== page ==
Kuala Lumpur will play host to the 2010 Fed Cup by BNP Paribas Asia/Oceania Zonal qualifying, scheduled to commence beginning the week of February 1. Hong Kong's quartet of Zhang Ling, Yang Zijun, Lam Po Kuen, and Wu Ho Ching will battle India, Iran, Kyrgyzstan, Malaysia, Philippines, Singapore, and Syria for promotion to Group I in 2011.
Venant Shum will once again assume the Hong Kong Fed Cup team captaincy, a position he has held since 2007.
The eight teams will be split into two pools of four, and then winner of each pool shall playoff for promotion. No teams are expected to get relegated, since an Asia/Oceania Group III does not exist as yet.
According to the latest Fed Cup Nations Rankings, India (43) and Hong Kong (44) are the highest ranked teams in Group II this year and therefore are expected to be placed in different pools for the round robins.
Although India is seemingly hands down the strongest team on paper with Sania Mirza (WTA 57) leading the way, the last time Hong Kong met India in the Fed Cup was a hugely nervy affair that could easily have gone either way.
In 2008, both Hong Kong and India finished bottom of their respective pools in Group I and had to face-off in a do-or-die to avoid the drop. During that campaign in Thailand, Sania Mirza was with the Indian team the entire week but did not take part in any rubbers until the final, decisive doubles against Hong Kong when the overall score stood precariously at 1-1 and with all to play for.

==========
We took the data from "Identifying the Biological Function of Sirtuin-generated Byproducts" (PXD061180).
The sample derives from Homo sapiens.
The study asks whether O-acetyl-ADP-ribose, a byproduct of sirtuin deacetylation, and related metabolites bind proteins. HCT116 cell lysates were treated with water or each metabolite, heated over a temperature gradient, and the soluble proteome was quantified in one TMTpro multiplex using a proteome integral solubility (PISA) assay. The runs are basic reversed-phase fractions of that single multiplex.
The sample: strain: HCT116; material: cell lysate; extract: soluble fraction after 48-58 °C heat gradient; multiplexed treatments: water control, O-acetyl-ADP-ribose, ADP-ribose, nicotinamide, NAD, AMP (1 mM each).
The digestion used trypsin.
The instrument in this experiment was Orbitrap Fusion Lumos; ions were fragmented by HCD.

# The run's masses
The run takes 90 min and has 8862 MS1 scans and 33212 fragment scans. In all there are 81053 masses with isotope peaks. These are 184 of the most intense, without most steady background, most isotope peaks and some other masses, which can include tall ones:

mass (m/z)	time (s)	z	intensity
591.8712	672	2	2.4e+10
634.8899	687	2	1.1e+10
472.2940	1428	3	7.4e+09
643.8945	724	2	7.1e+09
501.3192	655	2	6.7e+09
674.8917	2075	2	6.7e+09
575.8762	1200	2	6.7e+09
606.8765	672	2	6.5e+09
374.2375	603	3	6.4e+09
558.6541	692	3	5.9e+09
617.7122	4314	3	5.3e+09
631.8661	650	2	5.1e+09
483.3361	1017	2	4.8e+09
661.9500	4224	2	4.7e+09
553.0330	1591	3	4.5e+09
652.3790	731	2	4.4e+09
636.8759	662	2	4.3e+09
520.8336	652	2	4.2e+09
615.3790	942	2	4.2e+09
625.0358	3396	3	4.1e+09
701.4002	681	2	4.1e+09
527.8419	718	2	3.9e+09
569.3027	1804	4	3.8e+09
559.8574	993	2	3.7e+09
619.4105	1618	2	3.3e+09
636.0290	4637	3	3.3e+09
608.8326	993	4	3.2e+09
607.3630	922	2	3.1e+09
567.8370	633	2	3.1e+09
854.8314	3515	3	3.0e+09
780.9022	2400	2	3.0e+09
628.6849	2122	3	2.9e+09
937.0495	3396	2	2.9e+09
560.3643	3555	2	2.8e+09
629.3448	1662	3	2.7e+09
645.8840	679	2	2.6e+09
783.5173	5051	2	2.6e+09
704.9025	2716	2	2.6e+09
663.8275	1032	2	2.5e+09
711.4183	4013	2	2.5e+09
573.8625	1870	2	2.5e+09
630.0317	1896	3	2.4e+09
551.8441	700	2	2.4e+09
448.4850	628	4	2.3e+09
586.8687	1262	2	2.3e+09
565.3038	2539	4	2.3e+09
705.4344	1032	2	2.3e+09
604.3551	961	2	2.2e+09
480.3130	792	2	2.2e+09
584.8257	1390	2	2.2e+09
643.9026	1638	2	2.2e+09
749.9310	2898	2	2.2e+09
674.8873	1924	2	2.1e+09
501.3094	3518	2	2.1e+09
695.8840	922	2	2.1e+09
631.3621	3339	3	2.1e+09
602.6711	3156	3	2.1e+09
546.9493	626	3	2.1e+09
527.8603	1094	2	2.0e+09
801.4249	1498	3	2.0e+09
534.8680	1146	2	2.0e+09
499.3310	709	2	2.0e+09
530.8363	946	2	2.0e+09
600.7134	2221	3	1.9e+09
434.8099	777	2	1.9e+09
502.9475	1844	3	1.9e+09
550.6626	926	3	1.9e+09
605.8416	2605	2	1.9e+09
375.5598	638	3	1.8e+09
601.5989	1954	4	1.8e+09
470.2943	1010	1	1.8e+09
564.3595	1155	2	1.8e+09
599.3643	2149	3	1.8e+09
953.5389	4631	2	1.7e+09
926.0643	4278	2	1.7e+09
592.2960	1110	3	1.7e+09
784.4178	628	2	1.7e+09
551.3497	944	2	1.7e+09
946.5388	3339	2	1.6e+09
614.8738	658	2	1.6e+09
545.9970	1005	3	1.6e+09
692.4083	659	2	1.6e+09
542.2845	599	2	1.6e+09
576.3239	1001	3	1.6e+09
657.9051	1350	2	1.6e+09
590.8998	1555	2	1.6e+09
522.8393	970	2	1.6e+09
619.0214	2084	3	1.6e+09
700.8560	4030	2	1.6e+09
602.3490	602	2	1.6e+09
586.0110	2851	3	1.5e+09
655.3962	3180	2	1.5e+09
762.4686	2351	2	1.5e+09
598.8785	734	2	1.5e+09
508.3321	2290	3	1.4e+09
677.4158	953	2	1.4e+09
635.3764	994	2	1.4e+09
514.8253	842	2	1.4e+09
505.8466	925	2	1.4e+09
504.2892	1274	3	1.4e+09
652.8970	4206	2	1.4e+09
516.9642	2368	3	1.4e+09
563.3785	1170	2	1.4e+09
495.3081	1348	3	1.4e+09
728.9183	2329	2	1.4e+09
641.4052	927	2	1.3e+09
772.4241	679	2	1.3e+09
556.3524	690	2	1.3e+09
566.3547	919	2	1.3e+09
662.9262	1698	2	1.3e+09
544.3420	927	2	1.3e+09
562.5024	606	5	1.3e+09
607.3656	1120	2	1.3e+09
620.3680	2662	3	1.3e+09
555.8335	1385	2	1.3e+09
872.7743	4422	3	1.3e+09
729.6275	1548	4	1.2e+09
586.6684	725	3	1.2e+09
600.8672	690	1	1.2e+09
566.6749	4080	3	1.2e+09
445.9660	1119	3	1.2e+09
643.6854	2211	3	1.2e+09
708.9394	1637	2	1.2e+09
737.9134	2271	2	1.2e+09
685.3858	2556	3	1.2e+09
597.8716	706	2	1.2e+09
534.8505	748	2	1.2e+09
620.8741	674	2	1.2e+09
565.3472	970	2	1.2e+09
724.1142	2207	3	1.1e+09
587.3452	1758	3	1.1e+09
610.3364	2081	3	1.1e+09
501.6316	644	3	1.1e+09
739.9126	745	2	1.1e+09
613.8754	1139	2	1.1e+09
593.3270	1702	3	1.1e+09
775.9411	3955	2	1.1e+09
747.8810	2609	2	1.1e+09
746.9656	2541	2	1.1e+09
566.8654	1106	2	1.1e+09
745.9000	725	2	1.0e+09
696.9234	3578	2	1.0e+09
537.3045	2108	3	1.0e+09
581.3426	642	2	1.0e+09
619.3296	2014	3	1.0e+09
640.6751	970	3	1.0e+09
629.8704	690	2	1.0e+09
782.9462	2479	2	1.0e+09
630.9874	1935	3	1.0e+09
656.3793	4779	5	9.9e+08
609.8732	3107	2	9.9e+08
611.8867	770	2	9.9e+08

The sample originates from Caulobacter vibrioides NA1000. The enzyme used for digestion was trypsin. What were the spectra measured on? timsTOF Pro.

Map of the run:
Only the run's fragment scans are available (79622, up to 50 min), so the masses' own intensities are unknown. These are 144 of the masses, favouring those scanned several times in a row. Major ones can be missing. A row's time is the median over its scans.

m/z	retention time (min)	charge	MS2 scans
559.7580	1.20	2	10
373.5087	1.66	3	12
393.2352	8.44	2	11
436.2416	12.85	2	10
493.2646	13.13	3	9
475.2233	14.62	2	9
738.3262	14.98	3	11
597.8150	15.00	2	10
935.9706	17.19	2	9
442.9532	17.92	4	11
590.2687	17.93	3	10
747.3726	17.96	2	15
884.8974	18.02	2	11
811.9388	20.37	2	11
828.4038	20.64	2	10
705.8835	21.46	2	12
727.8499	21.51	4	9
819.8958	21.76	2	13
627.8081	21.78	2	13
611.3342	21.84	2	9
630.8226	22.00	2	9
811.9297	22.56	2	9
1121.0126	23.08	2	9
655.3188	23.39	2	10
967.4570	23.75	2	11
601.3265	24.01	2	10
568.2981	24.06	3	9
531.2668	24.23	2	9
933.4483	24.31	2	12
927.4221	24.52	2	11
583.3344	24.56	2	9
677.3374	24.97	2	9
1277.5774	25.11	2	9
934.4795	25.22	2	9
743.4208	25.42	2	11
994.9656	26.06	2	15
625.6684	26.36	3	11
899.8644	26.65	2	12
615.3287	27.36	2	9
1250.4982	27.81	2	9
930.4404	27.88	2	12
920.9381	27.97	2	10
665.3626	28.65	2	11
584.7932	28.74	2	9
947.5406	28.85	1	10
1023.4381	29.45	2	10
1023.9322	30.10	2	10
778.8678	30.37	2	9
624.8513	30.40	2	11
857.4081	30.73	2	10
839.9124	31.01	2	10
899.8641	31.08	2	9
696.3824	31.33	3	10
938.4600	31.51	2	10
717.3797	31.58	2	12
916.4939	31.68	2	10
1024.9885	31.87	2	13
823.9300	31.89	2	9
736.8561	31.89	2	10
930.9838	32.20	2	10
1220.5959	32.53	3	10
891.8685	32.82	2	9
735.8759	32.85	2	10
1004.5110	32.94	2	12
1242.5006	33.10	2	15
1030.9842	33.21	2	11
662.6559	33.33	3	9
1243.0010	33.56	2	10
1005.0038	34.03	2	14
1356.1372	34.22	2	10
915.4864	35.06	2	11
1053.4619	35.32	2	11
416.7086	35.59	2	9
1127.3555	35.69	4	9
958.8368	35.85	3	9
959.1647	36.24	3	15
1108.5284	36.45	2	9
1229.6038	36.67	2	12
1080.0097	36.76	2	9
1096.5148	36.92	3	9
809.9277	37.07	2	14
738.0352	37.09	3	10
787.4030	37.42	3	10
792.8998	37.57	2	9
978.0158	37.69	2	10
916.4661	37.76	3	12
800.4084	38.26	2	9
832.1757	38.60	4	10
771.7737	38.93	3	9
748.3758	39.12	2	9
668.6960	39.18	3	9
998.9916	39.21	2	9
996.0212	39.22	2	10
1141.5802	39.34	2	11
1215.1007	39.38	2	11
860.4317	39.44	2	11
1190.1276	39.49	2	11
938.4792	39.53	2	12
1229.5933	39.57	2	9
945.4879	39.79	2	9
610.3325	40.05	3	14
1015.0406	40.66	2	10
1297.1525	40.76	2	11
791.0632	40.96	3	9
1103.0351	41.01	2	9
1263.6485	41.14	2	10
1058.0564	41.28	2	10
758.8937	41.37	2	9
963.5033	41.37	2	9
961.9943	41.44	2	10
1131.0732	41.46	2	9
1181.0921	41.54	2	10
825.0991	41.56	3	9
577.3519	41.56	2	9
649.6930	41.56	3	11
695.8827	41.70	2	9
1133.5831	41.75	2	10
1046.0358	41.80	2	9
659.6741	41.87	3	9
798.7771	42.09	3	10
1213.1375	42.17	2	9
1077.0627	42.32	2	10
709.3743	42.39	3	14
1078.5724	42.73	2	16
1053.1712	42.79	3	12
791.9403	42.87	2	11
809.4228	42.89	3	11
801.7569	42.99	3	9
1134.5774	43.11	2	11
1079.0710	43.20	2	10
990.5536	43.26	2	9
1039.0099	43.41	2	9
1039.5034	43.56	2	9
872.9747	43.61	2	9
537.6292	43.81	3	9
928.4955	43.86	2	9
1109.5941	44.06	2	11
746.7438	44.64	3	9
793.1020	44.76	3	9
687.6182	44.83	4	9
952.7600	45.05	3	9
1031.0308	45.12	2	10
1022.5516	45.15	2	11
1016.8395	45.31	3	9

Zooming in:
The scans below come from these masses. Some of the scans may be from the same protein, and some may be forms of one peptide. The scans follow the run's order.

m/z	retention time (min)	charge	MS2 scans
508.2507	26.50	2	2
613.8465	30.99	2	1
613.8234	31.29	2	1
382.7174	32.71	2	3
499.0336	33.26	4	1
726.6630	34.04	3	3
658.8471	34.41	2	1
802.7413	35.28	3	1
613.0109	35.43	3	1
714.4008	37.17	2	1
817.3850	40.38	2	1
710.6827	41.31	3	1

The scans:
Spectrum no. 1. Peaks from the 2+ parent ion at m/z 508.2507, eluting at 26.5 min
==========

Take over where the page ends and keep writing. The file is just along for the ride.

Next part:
Aided by one or two rookie mishaps from Hong Kong and several inconceivably fortuitous volley mishits that turned out to be unplayable from Sania Mirza and Sunitha Rao, the Indians, who were far superior in ranking and experience, barely scraped by Zhang Ling and Yang Zijun with a tiebreak, 7-6(6), in the first set before they finally settled down to pull away in the second, 6-2.
The 2-1 defeat relegated Hong Kong to Asia/Oceania Zone Group II in 2009.
However, one potentially tricky opponent that could wreak havoc in Kuala Lumpur next month is Kyrgyzstan.
The reason Kyrgyzstan is without a Fed Cup Nations Ranking owes to the fact that it competed in the Fed Cup for the first and only time in 2003, when it lost all three of its ties in Group II to Pacific Oceania, India, and Philippines.
Kyrgyzstan became a part of the Union of Soviet Socialist Republics (USSR) in 1936 and did not achieve independence until 1991.
At present, Kyrgyzstan's number one player, Ksenia Palkina (WTA 208), is the second highest ranked player in Group II behind only Sania Mirza.
At age 20, she has won three singles and 10 doubles titles on the ITF Women's Circuit thus far. She has also qualified for a number of US$220,000 WTA Tour level events such as Bastard in 2009 and Tashkent from 2007-2008. In 2007, she reached the quarterfinals in Tashkent before going down against top seed Viktoria Azarenka.
Yet a closer examination of her recent results revealed that she had not won a match since July 2009, which translates to being ousted in the first round in her past 11 straight tournaments, and counting. Surely, such an extended barren run is not indicative of an "in-form" player.
At the US$220,000 Guangzhou International Women's Open last September, Zhang Ling beat Ksenia Palkina, the top seed in the qualies, 7-5, 6-2, en route to reaching the maindraw of a WTA Tour level event for the first time.
As a junior, the Kyrgyzstan native reached a high of No. 41 and in 2005 she was a member of both the International 16 & Under Touring Team to Europe and the International Touring Team to North America.
Last year, Hong Kong just missed out on Group I promotion when the team lost to Kazakhstan 3-0 in a winner-takes-all final round robin showdown between two undefeated teams.
However, Kazakhstan was spearheaded by two players ranked in the WTA Top-100 at the time, Galina Voskoboeva and Yaroslava Shvedova, and the opponents were always the favourites going in.